Aggressive innovations by energy solutions providers—in response to pressures such as corporate demand and policy changes including the Paris Climate Accord—has accelerated the development of new clean technologies. Corporate adopters across a wide variety of industries are championing these new energy opportunities, including wind and solar power, distributed generation, energy storage, and other disruptive technologies.
Schneider Electric’s white paper, New Energy Opportunities: Innovations That Shape How Companies Manage Energy, explores several of these cutting-edge technologies, uncover the benefits and challenges of each, and learn by example through case studies on organizations that are already embracing the promising future that these new energy technologies offer.
In the U.S., C&I purchasers were responsible for 52% of the contracted capacity of new wind power in 2015, and, in total, have helped add more than 8,000 megawatts (MW) of wind and solar to the U.S. grid since 2010. Additionally, some of the most notable C&I Power Purchase Agreement (PPA) deals in 2016 occurred outside of North America. Google, Facebook, and Nestle are among the first corporations to venture into international renewable energy markets to provide clean power for facilities abroad. Energy Attribute Certificates (EACs) and Power Purchase Agreements (PPAs) are increasingly available to meet the growing demand for green power of compliance and voluntary markets
Microgrids. Today’s market forces are leading to a departure from a highly centralized power system and a return to smaller scale, localized systems that optimize power demand, consumption, and management. Microgrids are emerging as one of these decentralizing technologies that companies are considering because they bring together a combination of clean technologies such as distributed generation, batteries, and renewable resources to help organizations operate autonomously from the traditional electrical grid. C&I energy buyers can realize substantial near-term cost savings by implementing technologies embedded within a microgrid that insulate their facilities from the risk and changing cost components of an ever-evolving energy market.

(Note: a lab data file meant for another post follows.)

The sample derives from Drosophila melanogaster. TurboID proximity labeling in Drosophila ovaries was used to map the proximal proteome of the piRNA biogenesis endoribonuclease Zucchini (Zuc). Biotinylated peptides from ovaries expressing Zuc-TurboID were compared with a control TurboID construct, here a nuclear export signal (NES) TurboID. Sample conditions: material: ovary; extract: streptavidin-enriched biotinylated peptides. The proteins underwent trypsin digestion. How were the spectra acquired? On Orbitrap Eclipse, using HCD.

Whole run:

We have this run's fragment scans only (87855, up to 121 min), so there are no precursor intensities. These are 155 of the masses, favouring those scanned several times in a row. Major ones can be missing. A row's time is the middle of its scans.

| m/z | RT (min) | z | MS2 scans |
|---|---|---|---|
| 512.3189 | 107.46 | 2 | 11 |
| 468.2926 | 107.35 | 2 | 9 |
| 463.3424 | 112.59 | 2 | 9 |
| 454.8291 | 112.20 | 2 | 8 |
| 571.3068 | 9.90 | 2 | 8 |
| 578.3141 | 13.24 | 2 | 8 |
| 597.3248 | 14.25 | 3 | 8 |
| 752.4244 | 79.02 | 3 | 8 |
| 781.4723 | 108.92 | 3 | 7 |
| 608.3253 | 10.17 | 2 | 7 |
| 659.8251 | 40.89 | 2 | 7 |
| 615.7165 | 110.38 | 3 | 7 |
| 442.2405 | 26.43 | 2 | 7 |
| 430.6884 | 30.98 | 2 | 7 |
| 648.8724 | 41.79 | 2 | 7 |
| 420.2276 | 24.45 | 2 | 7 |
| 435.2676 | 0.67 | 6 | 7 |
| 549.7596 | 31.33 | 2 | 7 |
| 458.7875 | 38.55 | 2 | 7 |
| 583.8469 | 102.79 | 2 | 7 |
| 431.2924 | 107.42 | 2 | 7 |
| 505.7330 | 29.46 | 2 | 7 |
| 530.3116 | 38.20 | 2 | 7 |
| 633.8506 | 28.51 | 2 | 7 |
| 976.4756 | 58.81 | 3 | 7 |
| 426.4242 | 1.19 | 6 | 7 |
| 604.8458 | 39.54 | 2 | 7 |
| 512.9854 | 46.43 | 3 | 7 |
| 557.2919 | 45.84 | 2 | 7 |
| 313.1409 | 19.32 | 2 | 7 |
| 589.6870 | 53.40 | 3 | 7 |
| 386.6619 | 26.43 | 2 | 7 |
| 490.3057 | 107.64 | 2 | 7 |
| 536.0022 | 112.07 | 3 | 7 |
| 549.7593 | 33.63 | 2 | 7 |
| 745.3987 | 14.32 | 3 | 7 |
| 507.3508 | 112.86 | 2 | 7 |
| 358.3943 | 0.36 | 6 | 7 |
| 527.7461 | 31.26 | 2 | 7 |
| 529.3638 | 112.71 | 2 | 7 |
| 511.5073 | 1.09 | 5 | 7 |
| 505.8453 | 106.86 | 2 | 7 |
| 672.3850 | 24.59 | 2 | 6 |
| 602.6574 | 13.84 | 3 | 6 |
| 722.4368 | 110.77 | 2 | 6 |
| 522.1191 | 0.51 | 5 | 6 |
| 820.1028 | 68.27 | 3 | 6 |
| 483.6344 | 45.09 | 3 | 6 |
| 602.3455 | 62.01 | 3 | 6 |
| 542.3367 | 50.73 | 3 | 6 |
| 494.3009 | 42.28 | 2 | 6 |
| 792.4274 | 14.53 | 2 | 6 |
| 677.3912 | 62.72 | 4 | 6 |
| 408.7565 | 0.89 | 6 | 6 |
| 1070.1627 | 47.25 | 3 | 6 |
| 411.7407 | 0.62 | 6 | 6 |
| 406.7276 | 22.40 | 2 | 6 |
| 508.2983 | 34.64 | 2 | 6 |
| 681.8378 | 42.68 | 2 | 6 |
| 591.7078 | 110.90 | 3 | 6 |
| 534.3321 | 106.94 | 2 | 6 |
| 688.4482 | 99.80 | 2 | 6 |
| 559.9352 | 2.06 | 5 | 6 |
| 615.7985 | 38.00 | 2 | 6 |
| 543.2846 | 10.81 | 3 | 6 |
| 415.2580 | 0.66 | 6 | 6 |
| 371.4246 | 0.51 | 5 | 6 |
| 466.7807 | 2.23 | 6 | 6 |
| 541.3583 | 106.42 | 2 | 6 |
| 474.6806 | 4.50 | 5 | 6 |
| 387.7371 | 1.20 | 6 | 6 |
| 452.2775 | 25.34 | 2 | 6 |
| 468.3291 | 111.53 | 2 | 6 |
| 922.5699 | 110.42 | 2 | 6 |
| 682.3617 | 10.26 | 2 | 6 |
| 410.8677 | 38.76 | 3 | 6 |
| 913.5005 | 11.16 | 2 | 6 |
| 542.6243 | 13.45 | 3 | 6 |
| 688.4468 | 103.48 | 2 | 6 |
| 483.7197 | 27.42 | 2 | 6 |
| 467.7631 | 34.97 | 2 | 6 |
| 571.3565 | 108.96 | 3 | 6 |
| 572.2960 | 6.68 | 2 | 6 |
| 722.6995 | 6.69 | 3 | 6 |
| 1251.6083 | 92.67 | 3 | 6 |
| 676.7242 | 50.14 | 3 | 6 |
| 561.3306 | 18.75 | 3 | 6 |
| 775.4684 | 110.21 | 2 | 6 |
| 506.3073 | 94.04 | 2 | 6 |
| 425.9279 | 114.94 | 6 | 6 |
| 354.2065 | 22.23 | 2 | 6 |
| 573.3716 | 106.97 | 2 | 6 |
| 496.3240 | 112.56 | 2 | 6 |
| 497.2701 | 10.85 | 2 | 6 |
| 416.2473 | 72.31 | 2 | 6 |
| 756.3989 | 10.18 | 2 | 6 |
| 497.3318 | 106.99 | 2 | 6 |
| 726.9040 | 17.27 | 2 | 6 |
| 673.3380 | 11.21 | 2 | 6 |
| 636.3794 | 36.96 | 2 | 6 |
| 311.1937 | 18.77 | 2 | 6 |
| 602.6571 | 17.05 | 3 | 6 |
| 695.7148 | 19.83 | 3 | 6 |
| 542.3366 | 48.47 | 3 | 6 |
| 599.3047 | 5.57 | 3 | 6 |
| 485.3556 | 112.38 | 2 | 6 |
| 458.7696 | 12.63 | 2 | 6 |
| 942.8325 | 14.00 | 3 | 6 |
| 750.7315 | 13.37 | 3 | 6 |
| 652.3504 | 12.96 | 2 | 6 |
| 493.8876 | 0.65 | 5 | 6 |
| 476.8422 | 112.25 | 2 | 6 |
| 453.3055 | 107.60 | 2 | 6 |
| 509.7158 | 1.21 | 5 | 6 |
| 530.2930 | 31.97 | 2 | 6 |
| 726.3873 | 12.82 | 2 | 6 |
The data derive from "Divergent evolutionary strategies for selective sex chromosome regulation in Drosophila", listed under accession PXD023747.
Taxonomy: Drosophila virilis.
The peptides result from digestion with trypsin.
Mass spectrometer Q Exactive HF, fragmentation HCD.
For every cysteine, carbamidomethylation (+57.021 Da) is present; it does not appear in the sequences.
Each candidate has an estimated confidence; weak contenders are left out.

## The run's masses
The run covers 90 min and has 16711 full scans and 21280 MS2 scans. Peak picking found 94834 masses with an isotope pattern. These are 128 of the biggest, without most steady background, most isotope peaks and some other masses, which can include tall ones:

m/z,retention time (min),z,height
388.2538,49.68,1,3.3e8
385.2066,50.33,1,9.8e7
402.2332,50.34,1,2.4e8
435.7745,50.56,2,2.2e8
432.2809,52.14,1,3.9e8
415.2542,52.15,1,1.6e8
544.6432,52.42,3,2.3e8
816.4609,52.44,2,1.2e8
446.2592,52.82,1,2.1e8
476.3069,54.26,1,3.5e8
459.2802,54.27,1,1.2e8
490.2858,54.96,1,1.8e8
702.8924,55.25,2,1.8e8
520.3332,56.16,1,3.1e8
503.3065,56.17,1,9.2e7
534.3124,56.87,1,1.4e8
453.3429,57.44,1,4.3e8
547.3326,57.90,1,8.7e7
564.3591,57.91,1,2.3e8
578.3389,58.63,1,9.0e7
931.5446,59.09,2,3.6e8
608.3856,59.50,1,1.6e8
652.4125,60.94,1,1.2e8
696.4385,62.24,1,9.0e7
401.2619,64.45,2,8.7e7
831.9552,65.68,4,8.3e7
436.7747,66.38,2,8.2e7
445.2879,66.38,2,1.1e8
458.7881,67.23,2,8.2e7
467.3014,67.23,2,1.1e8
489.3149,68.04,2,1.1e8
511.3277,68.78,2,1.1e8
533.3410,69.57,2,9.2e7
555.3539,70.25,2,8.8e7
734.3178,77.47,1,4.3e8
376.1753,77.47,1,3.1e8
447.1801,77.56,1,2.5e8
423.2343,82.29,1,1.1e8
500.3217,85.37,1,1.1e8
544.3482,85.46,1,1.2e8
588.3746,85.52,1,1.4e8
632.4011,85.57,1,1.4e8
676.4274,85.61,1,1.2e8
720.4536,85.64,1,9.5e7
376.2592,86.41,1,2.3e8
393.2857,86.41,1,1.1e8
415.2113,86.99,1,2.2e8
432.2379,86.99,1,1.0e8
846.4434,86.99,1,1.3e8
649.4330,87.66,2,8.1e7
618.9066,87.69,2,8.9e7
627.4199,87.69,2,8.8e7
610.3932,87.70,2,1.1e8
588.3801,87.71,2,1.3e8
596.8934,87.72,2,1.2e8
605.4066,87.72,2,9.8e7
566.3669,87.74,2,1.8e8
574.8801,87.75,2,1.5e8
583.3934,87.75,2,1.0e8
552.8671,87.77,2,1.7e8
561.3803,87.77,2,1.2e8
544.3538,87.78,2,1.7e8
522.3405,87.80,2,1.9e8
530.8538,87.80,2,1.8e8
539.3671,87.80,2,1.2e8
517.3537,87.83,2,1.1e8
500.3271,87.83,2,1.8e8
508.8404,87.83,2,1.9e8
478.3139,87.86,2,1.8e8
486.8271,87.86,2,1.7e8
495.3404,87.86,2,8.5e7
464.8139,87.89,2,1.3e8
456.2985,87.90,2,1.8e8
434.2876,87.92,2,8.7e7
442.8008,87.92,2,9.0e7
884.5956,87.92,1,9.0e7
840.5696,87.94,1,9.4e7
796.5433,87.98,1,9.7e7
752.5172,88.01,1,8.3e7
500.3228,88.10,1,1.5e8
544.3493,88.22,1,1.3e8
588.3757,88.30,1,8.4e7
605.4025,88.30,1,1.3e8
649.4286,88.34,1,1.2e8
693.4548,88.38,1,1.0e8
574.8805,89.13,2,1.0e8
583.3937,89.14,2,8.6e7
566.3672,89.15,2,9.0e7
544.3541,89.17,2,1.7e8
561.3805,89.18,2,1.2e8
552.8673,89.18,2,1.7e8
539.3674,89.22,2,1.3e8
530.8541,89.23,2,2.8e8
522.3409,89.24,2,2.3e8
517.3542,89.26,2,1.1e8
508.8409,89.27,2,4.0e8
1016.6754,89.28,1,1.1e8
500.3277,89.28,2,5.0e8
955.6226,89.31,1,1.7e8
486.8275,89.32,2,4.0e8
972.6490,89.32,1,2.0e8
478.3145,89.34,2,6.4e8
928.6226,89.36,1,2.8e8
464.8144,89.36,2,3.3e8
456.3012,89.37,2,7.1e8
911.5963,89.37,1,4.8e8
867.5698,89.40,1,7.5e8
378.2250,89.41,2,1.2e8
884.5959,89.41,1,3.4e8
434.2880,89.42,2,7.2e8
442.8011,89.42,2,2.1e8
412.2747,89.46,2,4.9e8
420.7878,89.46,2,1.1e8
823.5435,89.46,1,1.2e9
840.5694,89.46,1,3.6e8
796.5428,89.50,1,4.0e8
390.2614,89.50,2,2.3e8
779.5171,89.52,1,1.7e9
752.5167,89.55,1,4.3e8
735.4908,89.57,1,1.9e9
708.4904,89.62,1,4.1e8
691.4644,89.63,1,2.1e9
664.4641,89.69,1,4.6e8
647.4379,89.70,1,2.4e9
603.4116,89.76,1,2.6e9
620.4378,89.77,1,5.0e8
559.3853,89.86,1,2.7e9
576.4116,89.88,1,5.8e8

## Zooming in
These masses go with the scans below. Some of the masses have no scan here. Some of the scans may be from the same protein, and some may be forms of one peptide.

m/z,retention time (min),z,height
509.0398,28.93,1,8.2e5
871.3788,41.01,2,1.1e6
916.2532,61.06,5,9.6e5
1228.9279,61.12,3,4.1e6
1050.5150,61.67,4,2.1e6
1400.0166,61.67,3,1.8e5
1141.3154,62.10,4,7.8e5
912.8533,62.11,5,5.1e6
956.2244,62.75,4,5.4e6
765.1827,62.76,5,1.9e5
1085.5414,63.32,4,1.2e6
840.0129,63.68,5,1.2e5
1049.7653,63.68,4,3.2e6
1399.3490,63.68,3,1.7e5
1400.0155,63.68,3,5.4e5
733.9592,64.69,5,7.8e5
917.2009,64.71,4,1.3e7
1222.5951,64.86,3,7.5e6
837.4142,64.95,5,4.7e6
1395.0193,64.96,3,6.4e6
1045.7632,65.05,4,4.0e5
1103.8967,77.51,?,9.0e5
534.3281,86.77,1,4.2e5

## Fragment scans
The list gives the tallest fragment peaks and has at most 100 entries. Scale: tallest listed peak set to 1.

Energy storage. Batteries and other types of storage play a key role in enabling companies to embrace clean, low-cost, renewable energy at a higher level. By mitigating the intermittency issues that renewable power sources like wind and solar face, storage helps remove a significant barrier that has prevented greater adoption of wind and solar resources.
As the price for batteries and other storage solutions drops, corporate buyers will be well poised to maximize energy investments, while contributing to the clean energy transition. Additionally, with microgrid opportunities on the rise, energy storage in conjunction with other new energy opportunities, very well may become commonplace for companies in the not-so-distant future.
Fuel cells. Fuel cells electrochemically combine a fuel (ranging from pure hydrogen to natural gas or biogas) with oxygen and convert the resulting chemical energy into electricity without any form of combustion. Because they require a constant, steady source of fuel to produce electricity, fuel cells are able to provide a continuous, baseload source of clean electric power.
As a baseload resource, fuel cell technology helps bridge the gap where other renewable energy sources face challenges. The intermittency issues that wind and solar must overcome are not a concern for fuel cells. Partnered with other renewable technologies, fuel cells can balance the difference between demand and generation of intermittent resources. Though fuel cells are not without challenges, such as their high capital cost, embracing a clean energy transition relies on a diverse portfolio of cleantech solutions. As fuel cells overcome these challenges to adoption, in the same way other clean technologies have found success, they should become a vital technology to carefully consider within the active energy management landscape.
Blockchain. Blockchain technology is a distributed, digital ledger used to record and track transactions. It uses sophisticated algorithms to validate, encrypt, and instantaneously record transactions for virtually anything of value in a secure and decentralized manner. Energy is one area of interest for blockchain applications.
Currently, the only means to track renewable energy generation is through EACs, and information sharing among market participants is a manual process. With blockchain, EACs can be created instantaneously as renewable energy is put onto the grid—no matter the size or physical location of the producer. With the increased autonomy that blockchain introduces, corporate energy buyers may find it easier to accomplish these goals—and at a lower cost and time commitment.
Source: Schneider Electric